The Girl from the Savoy
Author: Hazel Gaynor
Rating: ☆ ☆ ☆ ☆
Review Copy Provided by Publisher
Sometimes life gives you cotton stockings. Sometimes it gives you a Chanel gown …
Dolly Lane is a dreamer; a downtrodden maid who longs to dance on the London stage, but her life has been fractured by the Great War. Memories of the soldier she loved, of secret shame and profound loss, by turns pull her back and spur her on to make a better life.
When she finds employment as a chambermaid at London’s grandest hotel, The Savoy, Dolly takes a step closer to the glittering lives of the Bright Young Things who thrive on champagne, jazz and rebellion. Right now, she must exist on the fringes of power, wealth and glamor—she must remain invisible and unimportant.
But her fortunes take an unexpected turn when she responds to a struggling songwriter’s advertisement for a ‘muse’ and finds herself thrust into London’s exhilarating theatre scene and into the lives of celebrated actress, Loretta May, and her brother, Perry. Loretta and Perry may have the life Dolly aspires to, but they too are searching for something.
Now, at the precipice of the life she has and the one she longs for, the girl from The Savoy must make difficult choices: between two men; between two classes, between everything she knows and everything she dreams of. A brighter future is tantalizingly close—but can a girl like Dolly ever truly leave her past behind?
sometimes i have to wonder if my desires in book settings is like published somewhere…so funny(ish) story, maybe a month or so ago, I was talking some book-ish friends on facebook and mentioned that I would love to see more books that were set in the post-WW1 era, but pre-WW2 (so the 1920’s and 30’s). And then not long after, I got an email asking me if I would be interested in reviewing Hazel Gaynor’s newest book, The Girl from the Savoy. I’d first read Gaynor when I picked up her “The Girl Who Came Home” when it was on sale one day (which told the story of a Titanic survivor, interspersed with a modern day story). And who doesn’t love this cover, like I have serious cover envy right now!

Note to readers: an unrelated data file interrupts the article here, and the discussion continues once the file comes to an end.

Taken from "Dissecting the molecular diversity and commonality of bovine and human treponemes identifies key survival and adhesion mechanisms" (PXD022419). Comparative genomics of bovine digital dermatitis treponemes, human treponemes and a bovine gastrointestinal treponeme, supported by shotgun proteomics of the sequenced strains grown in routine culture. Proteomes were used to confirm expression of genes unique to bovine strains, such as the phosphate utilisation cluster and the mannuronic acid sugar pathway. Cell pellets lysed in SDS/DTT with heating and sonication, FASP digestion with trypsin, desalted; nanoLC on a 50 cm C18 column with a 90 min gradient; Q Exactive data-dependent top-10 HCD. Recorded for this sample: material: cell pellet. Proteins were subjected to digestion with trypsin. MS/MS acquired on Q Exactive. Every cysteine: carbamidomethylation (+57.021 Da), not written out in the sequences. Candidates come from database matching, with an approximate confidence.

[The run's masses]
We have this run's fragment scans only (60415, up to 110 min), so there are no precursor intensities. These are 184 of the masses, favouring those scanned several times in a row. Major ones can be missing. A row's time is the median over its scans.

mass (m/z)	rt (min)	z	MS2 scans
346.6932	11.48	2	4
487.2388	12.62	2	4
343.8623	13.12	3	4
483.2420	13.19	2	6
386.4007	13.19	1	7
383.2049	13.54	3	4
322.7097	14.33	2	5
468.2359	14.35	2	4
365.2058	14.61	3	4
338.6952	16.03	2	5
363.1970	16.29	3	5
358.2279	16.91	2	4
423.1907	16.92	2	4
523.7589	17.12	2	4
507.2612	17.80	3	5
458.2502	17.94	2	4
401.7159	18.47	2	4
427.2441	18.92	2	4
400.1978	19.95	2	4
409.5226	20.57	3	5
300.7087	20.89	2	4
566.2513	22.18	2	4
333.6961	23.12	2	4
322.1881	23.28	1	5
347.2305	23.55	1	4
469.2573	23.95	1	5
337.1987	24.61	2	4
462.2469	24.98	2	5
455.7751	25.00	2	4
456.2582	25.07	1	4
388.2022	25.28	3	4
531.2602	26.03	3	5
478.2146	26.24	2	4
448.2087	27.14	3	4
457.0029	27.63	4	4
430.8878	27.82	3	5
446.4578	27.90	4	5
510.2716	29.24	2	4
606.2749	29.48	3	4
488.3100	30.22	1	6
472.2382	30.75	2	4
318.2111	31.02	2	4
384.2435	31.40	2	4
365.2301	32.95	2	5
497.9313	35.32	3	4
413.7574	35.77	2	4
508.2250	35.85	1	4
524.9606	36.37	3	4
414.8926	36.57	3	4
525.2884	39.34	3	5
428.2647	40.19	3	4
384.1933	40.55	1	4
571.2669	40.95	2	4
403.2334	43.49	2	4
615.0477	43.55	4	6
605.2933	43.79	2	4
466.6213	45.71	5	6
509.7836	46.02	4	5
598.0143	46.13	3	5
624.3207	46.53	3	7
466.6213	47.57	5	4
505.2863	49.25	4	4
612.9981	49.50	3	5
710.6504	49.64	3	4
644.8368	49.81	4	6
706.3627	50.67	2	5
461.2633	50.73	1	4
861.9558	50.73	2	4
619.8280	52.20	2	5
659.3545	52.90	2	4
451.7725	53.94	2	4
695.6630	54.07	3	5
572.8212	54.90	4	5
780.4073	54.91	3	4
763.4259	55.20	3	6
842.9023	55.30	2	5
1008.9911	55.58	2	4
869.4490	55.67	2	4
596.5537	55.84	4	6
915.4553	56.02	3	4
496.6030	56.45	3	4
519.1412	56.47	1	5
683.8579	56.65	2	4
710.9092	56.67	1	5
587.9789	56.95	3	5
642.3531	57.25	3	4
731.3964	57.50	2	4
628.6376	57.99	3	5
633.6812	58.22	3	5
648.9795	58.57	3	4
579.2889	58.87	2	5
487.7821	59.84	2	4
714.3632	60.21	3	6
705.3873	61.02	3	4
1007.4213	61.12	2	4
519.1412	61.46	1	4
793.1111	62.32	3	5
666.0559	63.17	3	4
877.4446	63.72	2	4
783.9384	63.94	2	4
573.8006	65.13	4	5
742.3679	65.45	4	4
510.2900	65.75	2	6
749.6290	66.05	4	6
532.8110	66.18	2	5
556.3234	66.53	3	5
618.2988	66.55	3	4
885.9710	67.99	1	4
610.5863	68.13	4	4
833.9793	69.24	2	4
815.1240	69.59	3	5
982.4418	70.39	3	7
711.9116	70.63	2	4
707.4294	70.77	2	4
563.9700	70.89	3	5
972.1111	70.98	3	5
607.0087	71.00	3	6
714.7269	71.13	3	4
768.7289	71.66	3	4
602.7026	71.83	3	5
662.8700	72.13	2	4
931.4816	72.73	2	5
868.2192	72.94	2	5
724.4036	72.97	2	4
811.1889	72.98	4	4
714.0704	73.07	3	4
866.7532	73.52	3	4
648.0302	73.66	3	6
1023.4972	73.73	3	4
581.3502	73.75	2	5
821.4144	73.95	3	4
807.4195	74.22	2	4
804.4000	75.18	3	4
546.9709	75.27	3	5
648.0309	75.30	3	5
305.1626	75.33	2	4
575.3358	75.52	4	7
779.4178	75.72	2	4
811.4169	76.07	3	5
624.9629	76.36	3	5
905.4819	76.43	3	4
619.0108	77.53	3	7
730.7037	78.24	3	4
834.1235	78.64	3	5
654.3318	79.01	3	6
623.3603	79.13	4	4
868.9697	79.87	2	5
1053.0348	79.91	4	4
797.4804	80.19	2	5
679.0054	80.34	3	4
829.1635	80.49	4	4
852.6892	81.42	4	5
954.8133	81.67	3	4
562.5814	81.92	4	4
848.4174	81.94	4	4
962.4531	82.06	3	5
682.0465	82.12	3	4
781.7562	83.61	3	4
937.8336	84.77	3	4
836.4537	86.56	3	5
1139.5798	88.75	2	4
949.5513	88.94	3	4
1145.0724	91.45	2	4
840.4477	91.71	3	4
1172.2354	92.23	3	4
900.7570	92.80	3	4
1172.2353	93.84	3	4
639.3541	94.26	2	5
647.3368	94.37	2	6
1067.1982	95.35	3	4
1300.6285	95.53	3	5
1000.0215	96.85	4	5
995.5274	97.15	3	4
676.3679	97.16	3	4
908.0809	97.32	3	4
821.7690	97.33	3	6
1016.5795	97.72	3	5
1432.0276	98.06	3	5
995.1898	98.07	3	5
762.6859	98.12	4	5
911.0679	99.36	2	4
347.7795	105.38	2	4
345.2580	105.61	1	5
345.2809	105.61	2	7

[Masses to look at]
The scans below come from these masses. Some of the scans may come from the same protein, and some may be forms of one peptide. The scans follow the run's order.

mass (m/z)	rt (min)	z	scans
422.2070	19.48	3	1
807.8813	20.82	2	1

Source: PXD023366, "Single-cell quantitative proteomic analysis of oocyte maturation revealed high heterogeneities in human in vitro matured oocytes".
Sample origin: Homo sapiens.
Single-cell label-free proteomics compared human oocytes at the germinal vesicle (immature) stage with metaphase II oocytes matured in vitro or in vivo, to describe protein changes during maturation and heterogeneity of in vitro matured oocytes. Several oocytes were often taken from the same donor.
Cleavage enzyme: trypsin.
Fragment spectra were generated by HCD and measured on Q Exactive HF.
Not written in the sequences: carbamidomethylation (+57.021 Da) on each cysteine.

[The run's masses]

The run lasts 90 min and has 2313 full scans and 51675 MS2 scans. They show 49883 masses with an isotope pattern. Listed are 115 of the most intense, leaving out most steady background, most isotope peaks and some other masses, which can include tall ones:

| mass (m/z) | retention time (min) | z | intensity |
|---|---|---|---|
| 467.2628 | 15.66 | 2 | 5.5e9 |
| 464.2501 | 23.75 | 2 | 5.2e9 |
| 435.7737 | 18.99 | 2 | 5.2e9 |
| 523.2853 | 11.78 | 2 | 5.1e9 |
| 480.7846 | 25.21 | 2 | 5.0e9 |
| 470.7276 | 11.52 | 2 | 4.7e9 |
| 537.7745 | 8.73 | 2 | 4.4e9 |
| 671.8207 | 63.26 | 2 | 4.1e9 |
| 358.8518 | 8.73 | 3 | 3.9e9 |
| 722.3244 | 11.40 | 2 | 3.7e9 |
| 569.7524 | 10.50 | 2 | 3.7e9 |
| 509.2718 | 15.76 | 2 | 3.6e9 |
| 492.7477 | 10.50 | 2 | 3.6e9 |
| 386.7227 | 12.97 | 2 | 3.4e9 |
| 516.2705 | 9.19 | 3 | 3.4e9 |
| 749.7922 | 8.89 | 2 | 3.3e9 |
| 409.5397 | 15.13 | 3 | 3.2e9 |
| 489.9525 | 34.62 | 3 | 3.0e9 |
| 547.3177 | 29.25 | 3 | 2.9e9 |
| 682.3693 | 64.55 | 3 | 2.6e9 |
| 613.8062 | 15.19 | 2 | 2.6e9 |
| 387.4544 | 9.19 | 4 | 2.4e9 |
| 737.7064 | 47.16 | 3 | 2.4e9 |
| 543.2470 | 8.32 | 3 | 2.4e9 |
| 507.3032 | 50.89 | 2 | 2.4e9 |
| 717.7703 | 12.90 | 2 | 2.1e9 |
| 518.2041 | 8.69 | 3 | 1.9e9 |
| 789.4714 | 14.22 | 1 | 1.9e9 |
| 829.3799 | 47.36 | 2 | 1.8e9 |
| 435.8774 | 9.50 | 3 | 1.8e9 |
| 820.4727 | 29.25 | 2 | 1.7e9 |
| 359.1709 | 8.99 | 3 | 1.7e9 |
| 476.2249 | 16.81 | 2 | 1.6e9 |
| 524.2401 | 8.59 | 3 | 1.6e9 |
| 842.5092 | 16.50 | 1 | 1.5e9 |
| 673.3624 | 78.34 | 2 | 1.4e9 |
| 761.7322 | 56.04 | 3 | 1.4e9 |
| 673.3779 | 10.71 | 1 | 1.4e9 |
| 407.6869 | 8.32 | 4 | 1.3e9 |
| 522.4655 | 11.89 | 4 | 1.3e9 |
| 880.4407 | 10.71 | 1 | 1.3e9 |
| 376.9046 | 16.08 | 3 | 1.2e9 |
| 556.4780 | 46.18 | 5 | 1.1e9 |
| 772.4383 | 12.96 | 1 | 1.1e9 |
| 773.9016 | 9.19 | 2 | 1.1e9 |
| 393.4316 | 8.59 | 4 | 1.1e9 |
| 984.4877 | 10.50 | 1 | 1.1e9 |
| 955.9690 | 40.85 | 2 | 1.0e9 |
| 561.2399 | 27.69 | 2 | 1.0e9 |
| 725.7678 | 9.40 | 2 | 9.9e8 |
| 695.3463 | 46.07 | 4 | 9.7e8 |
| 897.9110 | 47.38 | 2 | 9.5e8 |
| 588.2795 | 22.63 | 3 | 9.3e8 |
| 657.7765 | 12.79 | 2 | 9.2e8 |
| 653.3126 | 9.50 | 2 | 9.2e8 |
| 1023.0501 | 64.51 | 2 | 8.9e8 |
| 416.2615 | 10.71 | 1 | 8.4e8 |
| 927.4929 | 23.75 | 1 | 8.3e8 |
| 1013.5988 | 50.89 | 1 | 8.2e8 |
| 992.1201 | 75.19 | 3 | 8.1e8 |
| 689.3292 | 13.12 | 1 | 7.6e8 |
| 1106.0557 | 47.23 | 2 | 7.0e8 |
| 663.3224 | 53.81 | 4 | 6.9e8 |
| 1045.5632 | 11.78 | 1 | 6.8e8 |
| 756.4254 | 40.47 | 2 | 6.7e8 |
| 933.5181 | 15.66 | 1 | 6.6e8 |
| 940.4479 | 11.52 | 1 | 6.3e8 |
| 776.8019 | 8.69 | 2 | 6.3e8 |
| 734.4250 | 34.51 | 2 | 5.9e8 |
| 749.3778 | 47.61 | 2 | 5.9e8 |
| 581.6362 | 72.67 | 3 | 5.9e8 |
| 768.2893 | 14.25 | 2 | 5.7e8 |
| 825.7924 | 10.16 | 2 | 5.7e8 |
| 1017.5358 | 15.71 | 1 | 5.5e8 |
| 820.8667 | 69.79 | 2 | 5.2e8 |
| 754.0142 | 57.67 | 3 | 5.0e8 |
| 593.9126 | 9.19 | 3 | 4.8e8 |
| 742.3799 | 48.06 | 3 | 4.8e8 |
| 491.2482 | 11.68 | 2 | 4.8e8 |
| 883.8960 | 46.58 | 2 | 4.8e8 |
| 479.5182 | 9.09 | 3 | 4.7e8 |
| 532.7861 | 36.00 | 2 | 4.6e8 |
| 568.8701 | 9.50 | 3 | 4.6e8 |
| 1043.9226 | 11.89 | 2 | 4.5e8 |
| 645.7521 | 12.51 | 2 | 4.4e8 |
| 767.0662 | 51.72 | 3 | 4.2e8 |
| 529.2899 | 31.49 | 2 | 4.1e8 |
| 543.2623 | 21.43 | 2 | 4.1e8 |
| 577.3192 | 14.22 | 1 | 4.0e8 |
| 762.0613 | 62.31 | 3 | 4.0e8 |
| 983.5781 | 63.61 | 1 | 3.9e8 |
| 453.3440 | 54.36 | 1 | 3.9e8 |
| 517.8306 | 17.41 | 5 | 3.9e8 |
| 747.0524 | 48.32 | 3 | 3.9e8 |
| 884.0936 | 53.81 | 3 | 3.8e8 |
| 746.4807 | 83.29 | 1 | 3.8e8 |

The first thing that sucked me into Gaynor’s story-telling, was how I felt like I was in London during the 1920’s. I felt like I was walking into the Savoy for the first time, seeing its opulence and having Dolly (or one of her friends) being my maid. Reading the vivid descriptions of the clothes and their trips to see Loretta May perform on stage. Dolly was just a character that you could fall in love with because she was so relateable – a girl who just wants to live her dreams, but one that also has a past that she is trying to reconcile with. It took me a few chapters to realize that while the majority of the book was set in the 1920’s, that there were a few portions that were set 1919 and more immediately post WW1 (yeah, I know, sometimes, I’m a bit slow on the uptake).
There was such a cast of characters included in The Girl from Savoy – Dolly and her fellow maids, several customers of the Savoy (there was one who really gave me the heebie-jeebies) so you could see the types of people who stayed at the Savoy, to Loretta and her brother, Percy and then there was Dolly’s long-lost love, who while he came back physically from the war, was never the same. His portion of the story was probably the most gut-wrenching off all the parts in the story (I know that it was supposed to be, but maybe its because I am in the military, that it hit home even closer)…
The Girl from the Savoy makes 2 books in a row by Gaynor that I have really enjoyed and I can’t wait to see what she comes up with next. I’d recommend both the Girl from the Savoy (and the Girl Who Came home) to people who like historical fiction that has been extremely well-researched and just draws you in. A solid 4 stars for The Girl from Savoy and one step closer to Gaynor being added to my auto-buy list.